Pay Transparency in New York City: Its Impact Can Be Far Reaching. Here’s What You Should Know

Pay Transparency in New York City: Its Impact Can Be Far Reaching. Here’s What You Should Know

Written by Allan Rooney and Dan Braverman

On November 1, 2022, New York City enacted a new pay transparency law requiring most employers to include salary ranges in job advertisements (including internal positions). The law, designed to address pay inequalities, was signed into law by Mayor Eric Adams in May 2022.

Below is a quick overview of some areas that may require amendments to a company’s hiring policies and practices.

You Must Disclose a Pay Range

If you have four or more employees, with at least one working in New York City, you must disclose a minimum and maximum salary range in job ads. This includes posts for internal promotions or transfer opportunities. The law applies to jobs that can or will be performed in New York City, whether in an office, in the field, or remotely from the employee’s home.

According to guidance from the NYC Commission on Human Rights (NYCCHR), the law applies to a broad range of workers. These include full and part-time employees, including domestic workers, independent contractors, and paid interns. The disclosure requirements apply to hourly and salaried positions. The law does not apply to temporary help firms seeking applicants to join their pool of available temporary workers. However, employers that work with those firms must follow the disclosure requirements. The law does not offer guidance on how wide or narrow a range must be.

Advertising for Jobs

According to NYCCHR, the New York City law covers job “advertisements,” meaning “a written description for an available job, promotion or transfer opportunity that is publicized to a pool of potential applicants,” regardless of the medium. The law also covers open position postings for internal promotions or transfer opportunities. However, nothing in the law requires employers to create an advertisement for a job, meaning companies could hire for positions without placing a job advertisement.

‘Good Faith Belief’

The law requires the pay range disclosure based on a good faith estimate of what the employer is willing to pay a successful applicant. The law doesn’t mandate that an offer to a candidate must fall within the advertised range. That range simply represents to prospective employees a good faith estimate of what they can expect in salary before counting variable compensation like signing bonuses, annual bonuses, or equity. Employers are not required to include other forms of compensation in the good faith estimate, such as:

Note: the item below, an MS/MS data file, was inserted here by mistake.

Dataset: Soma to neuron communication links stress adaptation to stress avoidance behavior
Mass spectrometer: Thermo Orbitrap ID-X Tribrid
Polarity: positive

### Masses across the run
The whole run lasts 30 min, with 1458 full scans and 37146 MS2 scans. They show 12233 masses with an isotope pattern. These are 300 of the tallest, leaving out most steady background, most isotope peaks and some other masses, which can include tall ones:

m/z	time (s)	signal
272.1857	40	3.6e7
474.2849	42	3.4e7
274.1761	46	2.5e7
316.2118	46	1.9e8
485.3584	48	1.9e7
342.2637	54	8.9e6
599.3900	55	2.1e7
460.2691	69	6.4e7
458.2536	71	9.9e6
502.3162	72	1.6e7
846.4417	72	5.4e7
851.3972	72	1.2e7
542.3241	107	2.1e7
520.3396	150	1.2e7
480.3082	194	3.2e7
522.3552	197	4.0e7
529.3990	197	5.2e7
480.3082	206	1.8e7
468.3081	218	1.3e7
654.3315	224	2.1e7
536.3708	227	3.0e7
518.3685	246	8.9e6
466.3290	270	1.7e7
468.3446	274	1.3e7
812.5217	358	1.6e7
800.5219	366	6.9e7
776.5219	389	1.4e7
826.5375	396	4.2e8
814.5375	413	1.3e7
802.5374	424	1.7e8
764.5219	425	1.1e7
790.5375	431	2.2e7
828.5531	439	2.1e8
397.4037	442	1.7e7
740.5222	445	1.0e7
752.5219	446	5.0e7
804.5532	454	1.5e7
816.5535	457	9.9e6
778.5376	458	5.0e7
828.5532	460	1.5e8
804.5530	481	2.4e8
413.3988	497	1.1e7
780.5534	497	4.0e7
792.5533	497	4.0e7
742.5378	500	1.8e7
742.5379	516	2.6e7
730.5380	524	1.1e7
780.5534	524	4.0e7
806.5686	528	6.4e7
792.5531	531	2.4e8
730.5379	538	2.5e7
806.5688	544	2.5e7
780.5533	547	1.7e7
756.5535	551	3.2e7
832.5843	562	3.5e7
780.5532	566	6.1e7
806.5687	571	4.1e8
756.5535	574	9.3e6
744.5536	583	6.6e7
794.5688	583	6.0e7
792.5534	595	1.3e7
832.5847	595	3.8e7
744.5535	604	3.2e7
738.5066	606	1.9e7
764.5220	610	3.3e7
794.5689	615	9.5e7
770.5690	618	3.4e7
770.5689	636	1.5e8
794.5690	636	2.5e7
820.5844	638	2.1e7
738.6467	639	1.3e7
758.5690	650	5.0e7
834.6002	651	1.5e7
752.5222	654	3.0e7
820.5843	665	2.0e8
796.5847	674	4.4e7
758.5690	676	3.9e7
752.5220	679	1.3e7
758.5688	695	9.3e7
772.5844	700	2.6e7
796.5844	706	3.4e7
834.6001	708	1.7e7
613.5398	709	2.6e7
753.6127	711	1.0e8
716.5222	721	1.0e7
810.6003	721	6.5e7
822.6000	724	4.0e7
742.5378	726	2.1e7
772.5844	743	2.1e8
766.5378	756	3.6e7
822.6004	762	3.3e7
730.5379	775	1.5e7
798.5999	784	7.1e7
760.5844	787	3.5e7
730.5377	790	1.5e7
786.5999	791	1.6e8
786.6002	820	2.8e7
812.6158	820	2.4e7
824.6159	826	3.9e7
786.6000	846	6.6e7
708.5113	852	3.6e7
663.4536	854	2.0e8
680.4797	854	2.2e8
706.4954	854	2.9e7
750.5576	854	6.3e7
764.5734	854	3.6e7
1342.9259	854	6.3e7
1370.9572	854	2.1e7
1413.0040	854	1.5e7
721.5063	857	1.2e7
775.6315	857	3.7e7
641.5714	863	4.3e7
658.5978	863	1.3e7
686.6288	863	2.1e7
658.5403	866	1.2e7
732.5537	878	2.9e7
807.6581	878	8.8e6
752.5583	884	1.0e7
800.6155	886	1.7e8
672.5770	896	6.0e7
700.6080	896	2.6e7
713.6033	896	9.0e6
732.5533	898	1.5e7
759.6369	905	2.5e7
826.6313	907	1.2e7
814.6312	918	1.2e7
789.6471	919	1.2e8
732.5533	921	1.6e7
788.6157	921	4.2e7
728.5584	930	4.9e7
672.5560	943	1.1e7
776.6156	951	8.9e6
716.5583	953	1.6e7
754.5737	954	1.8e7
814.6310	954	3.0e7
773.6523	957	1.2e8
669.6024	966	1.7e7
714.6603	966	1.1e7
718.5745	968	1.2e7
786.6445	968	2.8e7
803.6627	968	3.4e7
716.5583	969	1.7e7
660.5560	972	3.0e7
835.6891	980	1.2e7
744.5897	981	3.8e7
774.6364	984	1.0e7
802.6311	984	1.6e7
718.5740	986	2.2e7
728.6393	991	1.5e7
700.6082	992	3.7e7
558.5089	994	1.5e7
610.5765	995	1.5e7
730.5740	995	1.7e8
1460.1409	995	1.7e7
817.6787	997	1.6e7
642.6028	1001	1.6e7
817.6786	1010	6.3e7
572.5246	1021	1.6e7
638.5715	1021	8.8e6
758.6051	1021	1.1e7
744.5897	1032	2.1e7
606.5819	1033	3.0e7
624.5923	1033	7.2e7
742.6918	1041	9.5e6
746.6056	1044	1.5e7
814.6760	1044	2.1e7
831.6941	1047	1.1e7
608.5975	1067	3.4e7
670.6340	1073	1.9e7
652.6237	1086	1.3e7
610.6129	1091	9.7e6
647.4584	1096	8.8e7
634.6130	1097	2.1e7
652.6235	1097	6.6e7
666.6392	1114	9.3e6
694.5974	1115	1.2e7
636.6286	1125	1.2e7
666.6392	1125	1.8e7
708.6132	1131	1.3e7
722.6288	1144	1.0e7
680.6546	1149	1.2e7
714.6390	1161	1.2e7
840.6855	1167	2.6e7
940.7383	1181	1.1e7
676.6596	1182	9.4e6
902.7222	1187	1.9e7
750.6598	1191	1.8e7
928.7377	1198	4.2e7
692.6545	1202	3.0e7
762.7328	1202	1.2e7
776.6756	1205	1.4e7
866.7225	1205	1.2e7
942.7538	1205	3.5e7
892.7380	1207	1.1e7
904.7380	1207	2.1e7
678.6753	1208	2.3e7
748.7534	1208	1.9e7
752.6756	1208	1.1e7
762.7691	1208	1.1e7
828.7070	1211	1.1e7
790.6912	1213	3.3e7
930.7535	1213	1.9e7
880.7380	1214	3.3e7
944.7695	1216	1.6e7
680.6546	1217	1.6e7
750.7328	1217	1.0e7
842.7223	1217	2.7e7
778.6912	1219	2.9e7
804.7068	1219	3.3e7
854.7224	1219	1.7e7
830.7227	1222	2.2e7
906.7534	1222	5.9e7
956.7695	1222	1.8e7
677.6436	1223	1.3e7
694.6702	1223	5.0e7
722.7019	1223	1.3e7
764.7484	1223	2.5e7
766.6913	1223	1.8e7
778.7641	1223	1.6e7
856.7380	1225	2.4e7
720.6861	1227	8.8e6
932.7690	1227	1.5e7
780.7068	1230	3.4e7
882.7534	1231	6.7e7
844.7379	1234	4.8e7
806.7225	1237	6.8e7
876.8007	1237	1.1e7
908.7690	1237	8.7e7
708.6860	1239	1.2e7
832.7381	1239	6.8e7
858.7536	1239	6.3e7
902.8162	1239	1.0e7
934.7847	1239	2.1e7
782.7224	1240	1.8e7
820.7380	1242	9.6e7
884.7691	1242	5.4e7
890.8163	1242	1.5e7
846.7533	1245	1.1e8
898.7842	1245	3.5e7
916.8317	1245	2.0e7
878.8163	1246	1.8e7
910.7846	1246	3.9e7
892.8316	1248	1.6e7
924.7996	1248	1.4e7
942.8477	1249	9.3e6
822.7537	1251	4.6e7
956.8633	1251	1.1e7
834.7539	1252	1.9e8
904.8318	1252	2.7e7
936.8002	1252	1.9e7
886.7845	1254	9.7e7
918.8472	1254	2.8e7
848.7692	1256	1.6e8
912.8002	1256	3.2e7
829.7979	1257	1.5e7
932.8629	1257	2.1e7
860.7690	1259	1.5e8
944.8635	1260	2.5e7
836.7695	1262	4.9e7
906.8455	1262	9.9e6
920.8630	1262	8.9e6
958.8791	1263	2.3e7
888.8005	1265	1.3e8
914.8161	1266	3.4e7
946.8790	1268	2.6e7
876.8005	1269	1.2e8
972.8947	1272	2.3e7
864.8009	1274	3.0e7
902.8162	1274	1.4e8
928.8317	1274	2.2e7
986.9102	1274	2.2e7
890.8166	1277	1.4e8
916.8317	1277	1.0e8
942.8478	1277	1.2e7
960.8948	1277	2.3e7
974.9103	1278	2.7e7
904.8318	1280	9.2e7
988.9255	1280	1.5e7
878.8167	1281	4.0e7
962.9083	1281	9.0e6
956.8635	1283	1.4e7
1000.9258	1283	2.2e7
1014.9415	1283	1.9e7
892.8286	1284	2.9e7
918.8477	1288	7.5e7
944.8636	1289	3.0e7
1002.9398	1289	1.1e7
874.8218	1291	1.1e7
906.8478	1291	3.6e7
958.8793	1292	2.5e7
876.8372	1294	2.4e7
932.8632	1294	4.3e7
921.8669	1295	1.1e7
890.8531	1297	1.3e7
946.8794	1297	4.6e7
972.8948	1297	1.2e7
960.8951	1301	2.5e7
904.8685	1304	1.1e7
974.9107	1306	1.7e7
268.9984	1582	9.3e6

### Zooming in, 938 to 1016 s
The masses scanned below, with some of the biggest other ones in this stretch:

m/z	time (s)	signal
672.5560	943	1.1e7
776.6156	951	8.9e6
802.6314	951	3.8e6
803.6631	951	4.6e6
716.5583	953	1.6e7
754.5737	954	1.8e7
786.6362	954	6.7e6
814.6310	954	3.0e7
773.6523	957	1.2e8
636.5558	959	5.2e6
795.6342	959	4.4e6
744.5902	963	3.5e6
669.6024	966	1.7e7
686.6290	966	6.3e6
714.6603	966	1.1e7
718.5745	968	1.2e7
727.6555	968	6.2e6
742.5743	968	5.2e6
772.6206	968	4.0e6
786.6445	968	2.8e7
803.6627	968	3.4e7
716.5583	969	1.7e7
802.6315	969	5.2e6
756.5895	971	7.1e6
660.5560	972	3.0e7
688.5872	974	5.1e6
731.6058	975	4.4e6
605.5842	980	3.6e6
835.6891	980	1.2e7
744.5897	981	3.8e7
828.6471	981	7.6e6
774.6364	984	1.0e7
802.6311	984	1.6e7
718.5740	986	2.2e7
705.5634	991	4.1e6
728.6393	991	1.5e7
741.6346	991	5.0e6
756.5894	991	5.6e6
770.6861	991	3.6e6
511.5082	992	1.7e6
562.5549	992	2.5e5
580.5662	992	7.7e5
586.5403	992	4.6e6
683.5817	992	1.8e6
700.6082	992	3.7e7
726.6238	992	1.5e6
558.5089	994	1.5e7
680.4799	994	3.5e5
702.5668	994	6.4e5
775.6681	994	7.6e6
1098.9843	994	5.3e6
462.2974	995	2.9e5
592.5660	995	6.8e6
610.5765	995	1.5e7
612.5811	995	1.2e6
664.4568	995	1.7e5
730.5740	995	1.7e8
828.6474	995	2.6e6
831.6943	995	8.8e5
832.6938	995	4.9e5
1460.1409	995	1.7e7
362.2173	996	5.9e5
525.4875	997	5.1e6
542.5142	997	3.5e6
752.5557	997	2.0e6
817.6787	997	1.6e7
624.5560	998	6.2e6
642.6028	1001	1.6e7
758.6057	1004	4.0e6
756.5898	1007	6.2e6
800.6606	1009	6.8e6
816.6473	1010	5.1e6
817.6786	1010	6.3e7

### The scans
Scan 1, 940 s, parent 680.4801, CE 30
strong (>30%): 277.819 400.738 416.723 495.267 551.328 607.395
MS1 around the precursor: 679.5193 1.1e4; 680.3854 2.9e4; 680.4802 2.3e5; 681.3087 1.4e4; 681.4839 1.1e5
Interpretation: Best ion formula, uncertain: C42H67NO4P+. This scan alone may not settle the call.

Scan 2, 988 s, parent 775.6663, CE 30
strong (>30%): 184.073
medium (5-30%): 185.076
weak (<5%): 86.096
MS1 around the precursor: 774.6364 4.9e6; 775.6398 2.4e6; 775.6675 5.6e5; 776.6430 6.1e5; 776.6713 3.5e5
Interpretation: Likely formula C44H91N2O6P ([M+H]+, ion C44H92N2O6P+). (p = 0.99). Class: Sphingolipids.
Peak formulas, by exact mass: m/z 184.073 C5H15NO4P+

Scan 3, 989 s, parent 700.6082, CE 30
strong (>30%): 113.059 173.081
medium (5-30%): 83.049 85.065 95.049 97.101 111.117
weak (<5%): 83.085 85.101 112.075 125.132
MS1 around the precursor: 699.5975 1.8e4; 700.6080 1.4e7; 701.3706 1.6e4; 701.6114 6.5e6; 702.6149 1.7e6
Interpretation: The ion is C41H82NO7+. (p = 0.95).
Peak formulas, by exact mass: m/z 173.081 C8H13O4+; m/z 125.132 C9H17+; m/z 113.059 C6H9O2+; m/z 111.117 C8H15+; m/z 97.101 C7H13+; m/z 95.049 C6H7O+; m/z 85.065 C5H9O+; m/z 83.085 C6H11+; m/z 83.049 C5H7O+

• Insurance benefits
  • Paid time off, including sick leave or vacation leave
  • Retirement benefits
  • Overtime benefits
  • Potential severance pay
  • Other compensation, such as tips, bonuses, and stocks

Impact on Labor Certifications for Foreign National Employees

The new law may add complexity to other areas of HR compliance, such as with immigrant workers. The labor certification process required for most permanent residency sponsorship applications requires employers to test the labor market to determine whether any qualified, willing, and able US worker can fill the job before it is offered to a foreign national on a permanent basis.

Before a labor certification can be filed, the employer must obtain a Prevailing Wage Determination from the Department of Labor, a typically lengthy process. Once issued, it establishes the prevailing wage that must be paid to the foreign national employee for granting permanent residency.


The NYCCHR guidance indicates that there may be no financial penalties for a first-time violation if the employer can prove that it has cured the violation within 30 days of the complaint. However, after a first-time offense is received, the NYCCHR is empowered to impose civil penalties of up to $250,000.


The new transparency law can be complex and requires companies to think through the positions they are hiring for and the potential impact an advertised salary range may have on the current workforce. Publishing a salary range may compound the issue of pay compression as employers feel compelled to offer higher starting salaries to attract strong talent while keeping tenured employees’ pay the same to manage increased costs better. This could have a dramatic effect on morale. With that said, we feel that this is a step in the right direction to improving pay inequities.

Companies hiring in NYC are advised to conduct an internal pay audit before or in connection with their publication of salary ranges and ensure their HR professionals are trained on the requirements.   Employers should also conduct a pay equity audit to determine and correct unlawful pay disparities. They should also prepare for an increase in requests for pay increases.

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